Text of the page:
"'It is no use to speak of peace with the lips, if we destroy it with our works. It is a very different way to work for peace, from trying to submit every one to an abject slavery. We also want peace. Not only we desire it, but we implore you instantly to give it. However, the peace we want is the peace of Christ—a true peace, a peace without hatred, a peach which is not masked war, a peace which is not to crush enemies, but a peace which unites friends. How can we call that peach which is nothing but tyranny? Why should we not call everything by its proper name? Let us call hatred—what is hatred; and let us say that peace reigns only when a true love exists. We are not the authors of the troubles and divisions which exist in the church. A father must love his children. A bishop, as well as a father, must wish to be loved, but not feared. The old proverb says, One hates whom he fears, and we naturally wish for the death of one we hate. If you do not try to crush the religious men under your power they will submit themselves to your authority. Offer them the kiss of love and peace and they will obey you. But liberty refuses to yield as soon as you try to crush it down. The best way to be obeyed by a free man is not to deal with him as with a slave. We know the laws of the church, and we do not ignore the rights which belong to every man. We have learned many things, not only from experience, but also from the study of books. The king who strikes his subjects with an iron rod, or who thinks that his fingers must be heavier than his father's hand, has soon destroyed the kingdom even of the peaceful and mild David. The people of Rome refused to bear the yoke of their proud king. We have left our country in order to live in peace. In this solitude our intention was to respect the authority of the pontiffs of Christ (we mean those who teach the true faith). We want to respect them not as our masters, but as our fathers. Our intention was to respect them as bishops, not as usurpers and tyrants who want to reduce us to slavery by the abuse of their power. We are not so vain as to ignore what is due to the priests of Christ, for to receive them is to receive the very one whose bishops they are. But let them be satisfied with the respect which is due to them. Let them remember that they are fathers, not masters of those who have given up everything in order to enjoy the privileges of a peaceful solitude. May Christ who is our mighty God grant that we should be united, not by a false peace, but by a true and loyal love, lest that by biting each other we destroy each other."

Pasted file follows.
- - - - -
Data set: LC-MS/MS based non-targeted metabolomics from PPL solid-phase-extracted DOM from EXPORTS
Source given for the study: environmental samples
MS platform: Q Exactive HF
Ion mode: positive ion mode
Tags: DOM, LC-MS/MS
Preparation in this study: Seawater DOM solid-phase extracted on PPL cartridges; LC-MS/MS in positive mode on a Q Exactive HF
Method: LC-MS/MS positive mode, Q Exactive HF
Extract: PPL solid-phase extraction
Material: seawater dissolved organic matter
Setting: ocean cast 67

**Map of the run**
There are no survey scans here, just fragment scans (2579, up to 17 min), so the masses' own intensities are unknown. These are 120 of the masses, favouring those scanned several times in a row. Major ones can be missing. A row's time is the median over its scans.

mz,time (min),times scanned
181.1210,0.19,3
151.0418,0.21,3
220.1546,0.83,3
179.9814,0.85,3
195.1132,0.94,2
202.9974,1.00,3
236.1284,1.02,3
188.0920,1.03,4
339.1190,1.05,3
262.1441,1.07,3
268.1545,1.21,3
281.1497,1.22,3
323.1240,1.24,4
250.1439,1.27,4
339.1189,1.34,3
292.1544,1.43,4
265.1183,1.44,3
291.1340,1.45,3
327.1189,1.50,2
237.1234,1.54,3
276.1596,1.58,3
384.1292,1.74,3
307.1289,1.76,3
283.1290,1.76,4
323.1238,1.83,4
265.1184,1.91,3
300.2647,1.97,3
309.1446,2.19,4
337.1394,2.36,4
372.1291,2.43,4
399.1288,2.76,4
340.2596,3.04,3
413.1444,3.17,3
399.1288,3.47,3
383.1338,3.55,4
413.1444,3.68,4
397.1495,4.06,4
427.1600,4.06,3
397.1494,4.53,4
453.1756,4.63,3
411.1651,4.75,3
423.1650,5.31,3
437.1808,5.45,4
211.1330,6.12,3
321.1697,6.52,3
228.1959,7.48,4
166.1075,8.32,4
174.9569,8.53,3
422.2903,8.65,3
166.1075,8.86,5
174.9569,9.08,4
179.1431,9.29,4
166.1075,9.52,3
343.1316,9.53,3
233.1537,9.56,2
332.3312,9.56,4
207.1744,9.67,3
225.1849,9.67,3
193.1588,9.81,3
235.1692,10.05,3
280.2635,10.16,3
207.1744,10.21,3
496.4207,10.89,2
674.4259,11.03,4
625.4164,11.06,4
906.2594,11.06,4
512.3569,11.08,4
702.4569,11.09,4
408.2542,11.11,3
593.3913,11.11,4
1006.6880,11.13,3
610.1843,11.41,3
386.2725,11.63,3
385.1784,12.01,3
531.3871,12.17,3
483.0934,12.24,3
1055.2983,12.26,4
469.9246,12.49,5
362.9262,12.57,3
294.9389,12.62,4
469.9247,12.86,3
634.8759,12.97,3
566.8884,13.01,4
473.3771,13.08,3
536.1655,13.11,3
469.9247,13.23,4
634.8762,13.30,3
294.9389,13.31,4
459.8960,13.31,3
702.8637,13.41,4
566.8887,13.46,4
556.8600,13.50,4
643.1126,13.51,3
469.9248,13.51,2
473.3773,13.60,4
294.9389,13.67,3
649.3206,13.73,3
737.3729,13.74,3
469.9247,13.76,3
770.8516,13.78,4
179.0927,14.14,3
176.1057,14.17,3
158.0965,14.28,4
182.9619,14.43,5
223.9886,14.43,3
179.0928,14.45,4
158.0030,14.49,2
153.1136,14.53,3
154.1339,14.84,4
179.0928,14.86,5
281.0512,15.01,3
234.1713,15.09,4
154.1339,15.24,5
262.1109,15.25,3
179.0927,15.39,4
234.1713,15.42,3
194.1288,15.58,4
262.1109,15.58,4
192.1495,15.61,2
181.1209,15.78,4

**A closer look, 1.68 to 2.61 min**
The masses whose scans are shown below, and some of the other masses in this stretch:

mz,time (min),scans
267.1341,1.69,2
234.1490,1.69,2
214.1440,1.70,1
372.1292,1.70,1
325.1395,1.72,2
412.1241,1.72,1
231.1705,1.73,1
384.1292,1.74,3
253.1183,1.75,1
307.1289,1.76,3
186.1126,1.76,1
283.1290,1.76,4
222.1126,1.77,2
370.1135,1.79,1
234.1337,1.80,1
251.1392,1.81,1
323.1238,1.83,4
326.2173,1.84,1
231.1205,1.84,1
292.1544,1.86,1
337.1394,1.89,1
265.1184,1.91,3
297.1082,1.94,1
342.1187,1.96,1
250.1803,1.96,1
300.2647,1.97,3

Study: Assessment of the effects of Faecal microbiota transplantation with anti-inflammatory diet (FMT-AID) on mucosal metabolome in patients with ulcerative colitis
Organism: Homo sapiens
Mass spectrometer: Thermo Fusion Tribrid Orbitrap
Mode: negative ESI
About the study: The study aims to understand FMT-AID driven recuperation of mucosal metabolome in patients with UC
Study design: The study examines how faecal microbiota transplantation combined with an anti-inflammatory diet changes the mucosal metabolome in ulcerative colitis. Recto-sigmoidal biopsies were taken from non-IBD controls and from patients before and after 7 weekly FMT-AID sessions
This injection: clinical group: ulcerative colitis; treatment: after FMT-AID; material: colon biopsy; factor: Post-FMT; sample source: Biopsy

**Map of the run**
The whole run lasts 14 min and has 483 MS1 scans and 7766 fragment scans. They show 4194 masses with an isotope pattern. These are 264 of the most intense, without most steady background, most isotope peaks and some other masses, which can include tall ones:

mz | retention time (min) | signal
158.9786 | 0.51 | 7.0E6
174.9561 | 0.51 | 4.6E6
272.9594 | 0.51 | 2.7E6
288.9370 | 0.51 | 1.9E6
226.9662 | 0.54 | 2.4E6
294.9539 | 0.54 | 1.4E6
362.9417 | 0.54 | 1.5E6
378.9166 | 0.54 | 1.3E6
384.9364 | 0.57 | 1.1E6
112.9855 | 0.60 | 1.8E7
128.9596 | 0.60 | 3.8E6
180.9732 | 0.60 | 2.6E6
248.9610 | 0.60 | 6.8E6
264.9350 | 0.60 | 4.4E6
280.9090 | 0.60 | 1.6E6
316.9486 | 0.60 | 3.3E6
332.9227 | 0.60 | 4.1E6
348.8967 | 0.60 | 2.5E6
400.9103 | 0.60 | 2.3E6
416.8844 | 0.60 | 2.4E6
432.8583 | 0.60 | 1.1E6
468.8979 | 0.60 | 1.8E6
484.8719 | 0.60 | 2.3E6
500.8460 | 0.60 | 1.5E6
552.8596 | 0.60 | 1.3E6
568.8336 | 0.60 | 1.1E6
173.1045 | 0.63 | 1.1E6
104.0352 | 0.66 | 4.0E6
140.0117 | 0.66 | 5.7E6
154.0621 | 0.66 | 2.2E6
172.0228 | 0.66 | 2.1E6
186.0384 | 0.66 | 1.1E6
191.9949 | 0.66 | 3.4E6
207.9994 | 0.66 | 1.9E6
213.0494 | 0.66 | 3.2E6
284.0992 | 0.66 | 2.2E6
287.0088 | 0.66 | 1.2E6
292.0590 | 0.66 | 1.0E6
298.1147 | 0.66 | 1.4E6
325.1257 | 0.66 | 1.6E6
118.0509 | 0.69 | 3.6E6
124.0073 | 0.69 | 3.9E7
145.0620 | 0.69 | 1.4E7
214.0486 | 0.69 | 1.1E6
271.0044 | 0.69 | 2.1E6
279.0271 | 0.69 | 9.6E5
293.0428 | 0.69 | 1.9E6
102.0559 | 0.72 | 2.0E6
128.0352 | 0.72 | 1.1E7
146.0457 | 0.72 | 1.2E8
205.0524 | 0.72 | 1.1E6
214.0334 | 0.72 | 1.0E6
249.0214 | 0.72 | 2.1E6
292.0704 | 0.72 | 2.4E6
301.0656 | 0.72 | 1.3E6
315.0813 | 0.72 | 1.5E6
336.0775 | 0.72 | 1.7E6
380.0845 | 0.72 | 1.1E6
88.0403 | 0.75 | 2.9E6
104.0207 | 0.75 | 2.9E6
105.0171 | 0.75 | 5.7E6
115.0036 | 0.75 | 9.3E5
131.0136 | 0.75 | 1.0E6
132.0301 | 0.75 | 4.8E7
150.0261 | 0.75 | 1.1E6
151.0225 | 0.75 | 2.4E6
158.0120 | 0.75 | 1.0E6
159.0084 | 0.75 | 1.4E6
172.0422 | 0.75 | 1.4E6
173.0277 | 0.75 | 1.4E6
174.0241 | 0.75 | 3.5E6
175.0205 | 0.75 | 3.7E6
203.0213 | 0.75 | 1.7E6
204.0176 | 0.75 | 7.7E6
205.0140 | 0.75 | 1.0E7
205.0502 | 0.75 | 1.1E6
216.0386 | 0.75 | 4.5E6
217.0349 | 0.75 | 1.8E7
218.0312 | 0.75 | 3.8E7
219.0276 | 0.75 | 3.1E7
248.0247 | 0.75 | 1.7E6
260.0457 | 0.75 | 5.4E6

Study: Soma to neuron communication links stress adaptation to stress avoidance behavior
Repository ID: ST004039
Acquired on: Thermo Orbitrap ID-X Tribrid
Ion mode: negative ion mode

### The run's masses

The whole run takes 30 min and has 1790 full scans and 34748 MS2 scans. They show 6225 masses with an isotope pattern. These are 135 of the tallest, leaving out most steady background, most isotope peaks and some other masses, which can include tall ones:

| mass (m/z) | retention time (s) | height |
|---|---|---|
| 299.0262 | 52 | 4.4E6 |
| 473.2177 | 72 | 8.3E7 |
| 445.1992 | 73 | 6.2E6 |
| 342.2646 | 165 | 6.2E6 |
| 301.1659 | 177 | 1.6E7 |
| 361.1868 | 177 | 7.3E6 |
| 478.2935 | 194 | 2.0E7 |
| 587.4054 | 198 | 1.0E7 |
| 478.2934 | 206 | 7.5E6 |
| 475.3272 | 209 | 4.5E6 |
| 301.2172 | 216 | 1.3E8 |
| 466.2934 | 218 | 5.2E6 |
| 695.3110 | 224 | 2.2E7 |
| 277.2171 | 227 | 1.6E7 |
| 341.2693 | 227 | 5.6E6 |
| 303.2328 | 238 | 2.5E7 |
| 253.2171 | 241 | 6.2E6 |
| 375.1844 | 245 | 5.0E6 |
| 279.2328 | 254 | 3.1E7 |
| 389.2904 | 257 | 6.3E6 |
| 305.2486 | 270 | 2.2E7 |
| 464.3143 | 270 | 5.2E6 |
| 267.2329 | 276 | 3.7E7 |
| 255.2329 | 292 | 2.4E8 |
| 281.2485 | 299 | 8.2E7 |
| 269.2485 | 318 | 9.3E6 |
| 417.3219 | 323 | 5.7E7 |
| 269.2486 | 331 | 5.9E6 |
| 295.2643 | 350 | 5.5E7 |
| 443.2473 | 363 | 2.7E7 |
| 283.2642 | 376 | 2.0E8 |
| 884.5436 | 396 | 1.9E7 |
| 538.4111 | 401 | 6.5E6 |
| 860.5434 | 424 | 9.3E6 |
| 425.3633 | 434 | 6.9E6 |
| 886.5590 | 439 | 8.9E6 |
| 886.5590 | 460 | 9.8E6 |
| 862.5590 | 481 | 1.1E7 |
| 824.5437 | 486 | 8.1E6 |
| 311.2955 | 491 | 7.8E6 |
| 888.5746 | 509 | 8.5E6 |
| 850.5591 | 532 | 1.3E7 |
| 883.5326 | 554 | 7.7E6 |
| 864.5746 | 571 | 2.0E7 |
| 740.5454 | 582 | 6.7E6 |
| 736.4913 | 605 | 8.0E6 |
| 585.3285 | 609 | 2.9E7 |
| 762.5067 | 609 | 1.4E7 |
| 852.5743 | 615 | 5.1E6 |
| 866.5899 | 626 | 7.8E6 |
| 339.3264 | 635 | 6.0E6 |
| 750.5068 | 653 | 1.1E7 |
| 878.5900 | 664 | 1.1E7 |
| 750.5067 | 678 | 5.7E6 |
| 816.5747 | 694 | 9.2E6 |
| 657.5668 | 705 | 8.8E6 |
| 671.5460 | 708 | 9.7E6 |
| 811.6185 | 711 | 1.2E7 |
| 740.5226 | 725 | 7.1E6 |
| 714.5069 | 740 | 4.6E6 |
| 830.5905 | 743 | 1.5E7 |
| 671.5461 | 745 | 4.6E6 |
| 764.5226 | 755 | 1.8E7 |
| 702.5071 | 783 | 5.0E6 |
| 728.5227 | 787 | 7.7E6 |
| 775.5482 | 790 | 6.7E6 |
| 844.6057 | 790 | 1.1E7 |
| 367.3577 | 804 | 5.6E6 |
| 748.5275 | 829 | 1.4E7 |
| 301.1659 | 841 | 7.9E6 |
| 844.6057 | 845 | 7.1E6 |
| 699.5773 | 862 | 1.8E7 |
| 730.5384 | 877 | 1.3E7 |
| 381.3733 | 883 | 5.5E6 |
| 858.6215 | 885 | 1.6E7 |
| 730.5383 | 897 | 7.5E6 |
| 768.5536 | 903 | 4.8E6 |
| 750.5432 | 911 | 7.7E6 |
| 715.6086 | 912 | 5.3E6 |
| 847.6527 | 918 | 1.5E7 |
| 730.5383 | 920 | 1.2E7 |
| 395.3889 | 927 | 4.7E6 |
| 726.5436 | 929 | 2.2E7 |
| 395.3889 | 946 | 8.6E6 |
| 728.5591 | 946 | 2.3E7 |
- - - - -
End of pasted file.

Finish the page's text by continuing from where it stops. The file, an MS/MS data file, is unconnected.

[Letter of St. Jerome to his bishop.]